Steve
Jul 17 '05 #6

P: n/a
In article <34******************************@news.teranews.co m>, glh-
us****@comcast.net enlightened us with...

"kaeli" <ti******@NOSPAM.comcast.net> wrote in message
news:MP************************@nntp.lucent.com...
An X-Server is a server (program) that tells Windows how to make windows
unix-style (or linux style). It translates things as appropriate and has
to run on the client machine.

^^^^^^^^^^^
Thanks for the reply.
I think I am confused with some concepts here. If it is running on the
client machine then why is it call a server?


For the same reason IIS (or Apache) running on my local machine testing
my local html documents is still a server. :)
Or php running on my machine testing my php documents is still a server.
It serves up the php documents - the client is simply on the same
machine as the server runs on. The client in these cases would be a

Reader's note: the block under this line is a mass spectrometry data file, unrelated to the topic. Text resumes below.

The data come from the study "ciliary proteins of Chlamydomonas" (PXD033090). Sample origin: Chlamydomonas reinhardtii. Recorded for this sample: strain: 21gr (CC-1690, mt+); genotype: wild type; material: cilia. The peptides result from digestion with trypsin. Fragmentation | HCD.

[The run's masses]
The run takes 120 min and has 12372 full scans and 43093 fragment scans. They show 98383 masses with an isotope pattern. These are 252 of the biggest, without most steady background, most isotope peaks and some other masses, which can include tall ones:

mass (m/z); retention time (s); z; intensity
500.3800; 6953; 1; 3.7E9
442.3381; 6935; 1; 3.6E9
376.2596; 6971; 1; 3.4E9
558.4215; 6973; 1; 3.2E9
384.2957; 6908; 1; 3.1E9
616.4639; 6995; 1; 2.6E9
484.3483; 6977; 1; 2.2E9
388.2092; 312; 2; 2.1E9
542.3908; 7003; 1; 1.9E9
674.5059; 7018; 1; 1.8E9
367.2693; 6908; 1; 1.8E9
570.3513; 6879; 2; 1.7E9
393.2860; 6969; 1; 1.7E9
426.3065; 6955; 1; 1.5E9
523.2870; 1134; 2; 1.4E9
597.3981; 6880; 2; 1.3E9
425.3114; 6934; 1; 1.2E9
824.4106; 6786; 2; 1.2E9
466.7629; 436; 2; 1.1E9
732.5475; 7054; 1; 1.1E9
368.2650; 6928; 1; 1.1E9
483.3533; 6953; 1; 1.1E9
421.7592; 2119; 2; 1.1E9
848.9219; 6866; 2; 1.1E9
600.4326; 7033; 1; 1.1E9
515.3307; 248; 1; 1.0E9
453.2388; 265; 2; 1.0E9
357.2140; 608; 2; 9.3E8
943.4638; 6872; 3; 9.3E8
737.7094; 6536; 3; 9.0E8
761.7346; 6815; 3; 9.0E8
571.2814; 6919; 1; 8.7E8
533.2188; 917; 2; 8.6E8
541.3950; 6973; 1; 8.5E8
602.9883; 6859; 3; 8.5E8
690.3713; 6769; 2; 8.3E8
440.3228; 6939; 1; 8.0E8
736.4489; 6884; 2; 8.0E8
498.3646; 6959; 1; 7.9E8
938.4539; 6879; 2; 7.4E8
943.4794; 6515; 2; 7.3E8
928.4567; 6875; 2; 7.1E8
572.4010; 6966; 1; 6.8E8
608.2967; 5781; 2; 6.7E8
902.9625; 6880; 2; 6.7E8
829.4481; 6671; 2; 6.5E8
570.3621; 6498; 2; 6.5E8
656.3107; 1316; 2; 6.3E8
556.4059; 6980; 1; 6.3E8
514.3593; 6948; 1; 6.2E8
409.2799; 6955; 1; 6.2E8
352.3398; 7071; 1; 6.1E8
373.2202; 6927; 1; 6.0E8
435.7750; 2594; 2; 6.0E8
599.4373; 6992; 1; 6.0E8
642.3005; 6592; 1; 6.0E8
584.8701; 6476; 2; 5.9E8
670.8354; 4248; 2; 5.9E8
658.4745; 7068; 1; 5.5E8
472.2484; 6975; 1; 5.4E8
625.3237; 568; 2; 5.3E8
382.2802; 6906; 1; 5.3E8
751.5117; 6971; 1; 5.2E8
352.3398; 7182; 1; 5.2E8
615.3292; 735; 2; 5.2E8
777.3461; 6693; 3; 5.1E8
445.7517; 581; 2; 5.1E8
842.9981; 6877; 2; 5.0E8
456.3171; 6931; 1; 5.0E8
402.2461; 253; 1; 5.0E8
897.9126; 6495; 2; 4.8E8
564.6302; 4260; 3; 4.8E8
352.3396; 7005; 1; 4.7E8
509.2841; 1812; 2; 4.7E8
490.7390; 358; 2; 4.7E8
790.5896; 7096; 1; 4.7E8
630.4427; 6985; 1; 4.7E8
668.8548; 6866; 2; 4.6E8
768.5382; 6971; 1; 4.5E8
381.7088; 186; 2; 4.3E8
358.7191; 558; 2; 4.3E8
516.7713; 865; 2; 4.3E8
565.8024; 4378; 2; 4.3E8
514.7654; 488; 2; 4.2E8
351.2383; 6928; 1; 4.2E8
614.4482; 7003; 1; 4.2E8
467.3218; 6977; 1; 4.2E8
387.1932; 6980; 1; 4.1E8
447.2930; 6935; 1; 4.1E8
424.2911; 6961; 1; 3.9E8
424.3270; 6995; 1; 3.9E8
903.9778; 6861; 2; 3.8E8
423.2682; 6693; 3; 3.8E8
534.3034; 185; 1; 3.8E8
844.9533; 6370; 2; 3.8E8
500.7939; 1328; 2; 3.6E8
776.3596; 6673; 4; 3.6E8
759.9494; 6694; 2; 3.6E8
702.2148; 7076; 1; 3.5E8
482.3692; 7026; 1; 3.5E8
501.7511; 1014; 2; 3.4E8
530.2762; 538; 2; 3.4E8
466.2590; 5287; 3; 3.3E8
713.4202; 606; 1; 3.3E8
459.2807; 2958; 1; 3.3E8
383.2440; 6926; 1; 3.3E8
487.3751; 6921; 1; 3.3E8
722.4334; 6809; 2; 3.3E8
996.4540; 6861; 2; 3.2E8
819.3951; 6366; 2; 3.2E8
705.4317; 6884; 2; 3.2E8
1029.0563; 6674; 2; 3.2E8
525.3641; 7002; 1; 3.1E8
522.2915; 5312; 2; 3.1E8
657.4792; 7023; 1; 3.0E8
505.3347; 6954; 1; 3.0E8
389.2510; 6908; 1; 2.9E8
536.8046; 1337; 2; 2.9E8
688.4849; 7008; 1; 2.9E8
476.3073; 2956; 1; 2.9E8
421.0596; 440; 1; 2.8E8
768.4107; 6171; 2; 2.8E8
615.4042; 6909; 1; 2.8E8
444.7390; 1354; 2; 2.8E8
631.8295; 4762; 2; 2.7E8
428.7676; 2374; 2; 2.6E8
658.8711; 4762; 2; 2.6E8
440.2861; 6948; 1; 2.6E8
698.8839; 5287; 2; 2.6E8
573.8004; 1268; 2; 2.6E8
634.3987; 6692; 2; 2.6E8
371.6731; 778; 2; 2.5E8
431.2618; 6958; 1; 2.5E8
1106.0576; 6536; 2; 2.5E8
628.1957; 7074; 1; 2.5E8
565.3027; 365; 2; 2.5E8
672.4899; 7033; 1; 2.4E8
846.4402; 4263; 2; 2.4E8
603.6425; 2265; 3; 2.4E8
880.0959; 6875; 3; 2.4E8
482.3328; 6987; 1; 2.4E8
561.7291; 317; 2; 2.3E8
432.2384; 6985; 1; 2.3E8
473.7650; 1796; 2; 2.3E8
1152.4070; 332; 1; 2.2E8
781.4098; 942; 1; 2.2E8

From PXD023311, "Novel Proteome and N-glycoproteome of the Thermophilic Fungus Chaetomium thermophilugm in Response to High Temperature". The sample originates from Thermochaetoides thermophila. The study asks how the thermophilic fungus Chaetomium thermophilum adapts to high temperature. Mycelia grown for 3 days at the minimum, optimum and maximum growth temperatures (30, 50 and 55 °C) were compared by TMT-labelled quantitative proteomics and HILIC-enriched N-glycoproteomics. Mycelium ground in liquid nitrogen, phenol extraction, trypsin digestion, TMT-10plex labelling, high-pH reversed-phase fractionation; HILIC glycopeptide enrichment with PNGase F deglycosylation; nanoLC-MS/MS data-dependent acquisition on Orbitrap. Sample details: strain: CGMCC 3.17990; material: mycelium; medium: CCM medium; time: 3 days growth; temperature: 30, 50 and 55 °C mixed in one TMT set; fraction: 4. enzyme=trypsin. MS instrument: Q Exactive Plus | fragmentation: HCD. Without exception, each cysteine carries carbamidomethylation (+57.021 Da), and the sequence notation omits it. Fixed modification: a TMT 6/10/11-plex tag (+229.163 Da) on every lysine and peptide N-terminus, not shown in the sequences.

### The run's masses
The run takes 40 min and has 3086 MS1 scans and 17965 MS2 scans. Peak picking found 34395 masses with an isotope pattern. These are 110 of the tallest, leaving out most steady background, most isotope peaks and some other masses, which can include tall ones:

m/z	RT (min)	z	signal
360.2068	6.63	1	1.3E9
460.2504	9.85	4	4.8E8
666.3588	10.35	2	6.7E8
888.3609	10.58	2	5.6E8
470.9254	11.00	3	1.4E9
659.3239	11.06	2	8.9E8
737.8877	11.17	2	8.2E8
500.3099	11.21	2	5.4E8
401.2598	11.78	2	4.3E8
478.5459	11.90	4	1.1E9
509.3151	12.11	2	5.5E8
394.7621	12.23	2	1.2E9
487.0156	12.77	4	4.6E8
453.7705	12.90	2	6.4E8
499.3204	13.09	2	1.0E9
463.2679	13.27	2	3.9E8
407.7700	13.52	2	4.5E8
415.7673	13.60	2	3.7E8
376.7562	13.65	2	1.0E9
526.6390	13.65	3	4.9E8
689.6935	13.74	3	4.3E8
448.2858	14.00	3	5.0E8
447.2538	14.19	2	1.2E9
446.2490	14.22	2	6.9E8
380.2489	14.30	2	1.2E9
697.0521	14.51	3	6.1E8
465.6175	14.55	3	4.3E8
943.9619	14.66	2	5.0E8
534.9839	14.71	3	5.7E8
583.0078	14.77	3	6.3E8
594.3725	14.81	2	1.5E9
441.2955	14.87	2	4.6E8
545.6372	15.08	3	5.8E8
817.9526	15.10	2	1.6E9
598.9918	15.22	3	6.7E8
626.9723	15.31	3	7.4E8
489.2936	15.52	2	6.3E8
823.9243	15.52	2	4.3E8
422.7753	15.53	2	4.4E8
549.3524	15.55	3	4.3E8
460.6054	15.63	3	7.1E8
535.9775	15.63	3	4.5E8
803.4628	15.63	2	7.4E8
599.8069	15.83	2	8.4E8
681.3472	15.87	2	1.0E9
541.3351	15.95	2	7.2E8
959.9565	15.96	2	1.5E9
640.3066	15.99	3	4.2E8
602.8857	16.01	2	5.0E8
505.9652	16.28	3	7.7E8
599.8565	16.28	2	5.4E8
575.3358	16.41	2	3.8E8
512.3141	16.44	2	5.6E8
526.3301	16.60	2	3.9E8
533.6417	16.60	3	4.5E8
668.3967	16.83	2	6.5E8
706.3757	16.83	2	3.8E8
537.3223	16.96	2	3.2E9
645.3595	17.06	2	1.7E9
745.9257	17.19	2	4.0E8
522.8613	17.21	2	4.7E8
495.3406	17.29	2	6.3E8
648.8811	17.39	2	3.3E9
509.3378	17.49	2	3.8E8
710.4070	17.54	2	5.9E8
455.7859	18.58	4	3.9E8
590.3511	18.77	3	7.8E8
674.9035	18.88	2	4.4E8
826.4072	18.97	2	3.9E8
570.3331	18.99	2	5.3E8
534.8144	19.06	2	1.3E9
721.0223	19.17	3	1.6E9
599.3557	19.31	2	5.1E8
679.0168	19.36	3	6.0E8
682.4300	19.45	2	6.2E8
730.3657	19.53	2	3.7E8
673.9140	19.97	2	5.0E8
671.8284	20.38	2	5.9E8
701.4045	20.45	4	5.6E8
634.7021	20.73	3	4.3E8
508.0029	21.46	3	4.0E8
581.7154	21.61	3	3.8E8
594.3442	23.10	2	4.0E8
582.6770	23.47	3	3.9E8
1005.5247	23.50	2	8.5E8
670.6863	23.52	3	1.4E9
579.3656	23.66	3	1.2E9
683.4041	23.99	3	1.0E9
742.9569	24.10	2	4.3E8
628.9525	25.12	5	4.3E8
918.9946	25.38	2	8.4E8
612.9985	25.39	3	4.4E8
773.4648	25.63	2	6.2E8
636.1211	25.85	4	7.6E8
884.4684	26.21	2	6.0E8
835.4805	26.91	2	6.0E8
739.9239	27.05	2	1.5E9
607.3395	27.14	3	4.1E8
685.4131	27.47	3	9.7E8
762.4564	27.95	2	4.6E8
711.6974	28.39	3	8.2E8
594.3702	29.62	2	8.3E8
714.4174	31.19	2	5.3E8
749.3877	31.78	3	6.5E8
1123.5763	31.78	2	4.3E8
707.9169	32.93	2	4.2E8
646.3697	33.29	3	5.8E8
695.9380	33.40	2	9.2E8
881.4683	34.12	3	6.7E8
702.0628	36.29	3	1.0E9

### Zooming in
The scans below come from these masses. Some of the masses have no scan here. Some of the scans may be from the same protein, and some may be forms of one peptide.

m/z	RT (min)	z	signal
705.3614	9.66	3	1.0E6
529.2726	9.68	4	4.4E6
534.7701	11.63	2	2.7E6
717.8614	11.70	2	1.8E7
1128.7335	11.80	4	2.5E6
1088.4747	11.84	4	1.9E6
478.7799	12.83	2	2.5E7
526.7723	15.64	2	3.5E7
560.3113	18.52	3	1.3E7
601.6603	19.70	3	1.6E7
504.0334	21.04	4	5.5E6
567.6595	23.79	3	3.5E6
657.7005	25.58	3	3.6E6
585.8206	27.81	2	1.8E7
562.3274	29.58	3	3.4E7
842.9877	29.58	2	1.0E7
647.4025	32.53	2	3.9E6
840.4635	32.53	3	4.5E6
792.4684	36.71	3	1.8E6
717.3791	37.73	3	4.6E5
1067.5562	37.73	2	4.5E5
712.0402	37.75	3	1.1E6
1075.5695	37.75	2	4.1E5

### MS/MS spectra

browser.

I also have an SQL server installed on my local machine. A server merely
takes requests from a client and does something with them. The server
and the client can be, and often are for development, on the same
machine.

In the case of x-windows, the request (that is, something sends data to
something else and expects something to be done with that data) comes
from the unix box, so the real paradigm is that the unix machine is the
client for the x-windows server. For ease of discussion, we often call
the machine doing the telnet session the client and the machine that is
connected to is the server, but sometimes this is not entirely accurate.

HTH

--
--
~kaeli~
A man needs a mistress... just to break the monogamy.
http://www.ipwebdesign.net/wildAtHeart
http://www.ipwebdesign.net/kaelisSpace

Jul 17 '05 #7

P: n/a

"Chris Smith" <cd*****@twu.net> wrote in message
news:MP************************@news.pop4.net...
Right. GUI programming is not possible via telnet, but it should be
possible if an X server is running on the Windows client machine,
assuming they have their DISPLAY environment variable set correctly if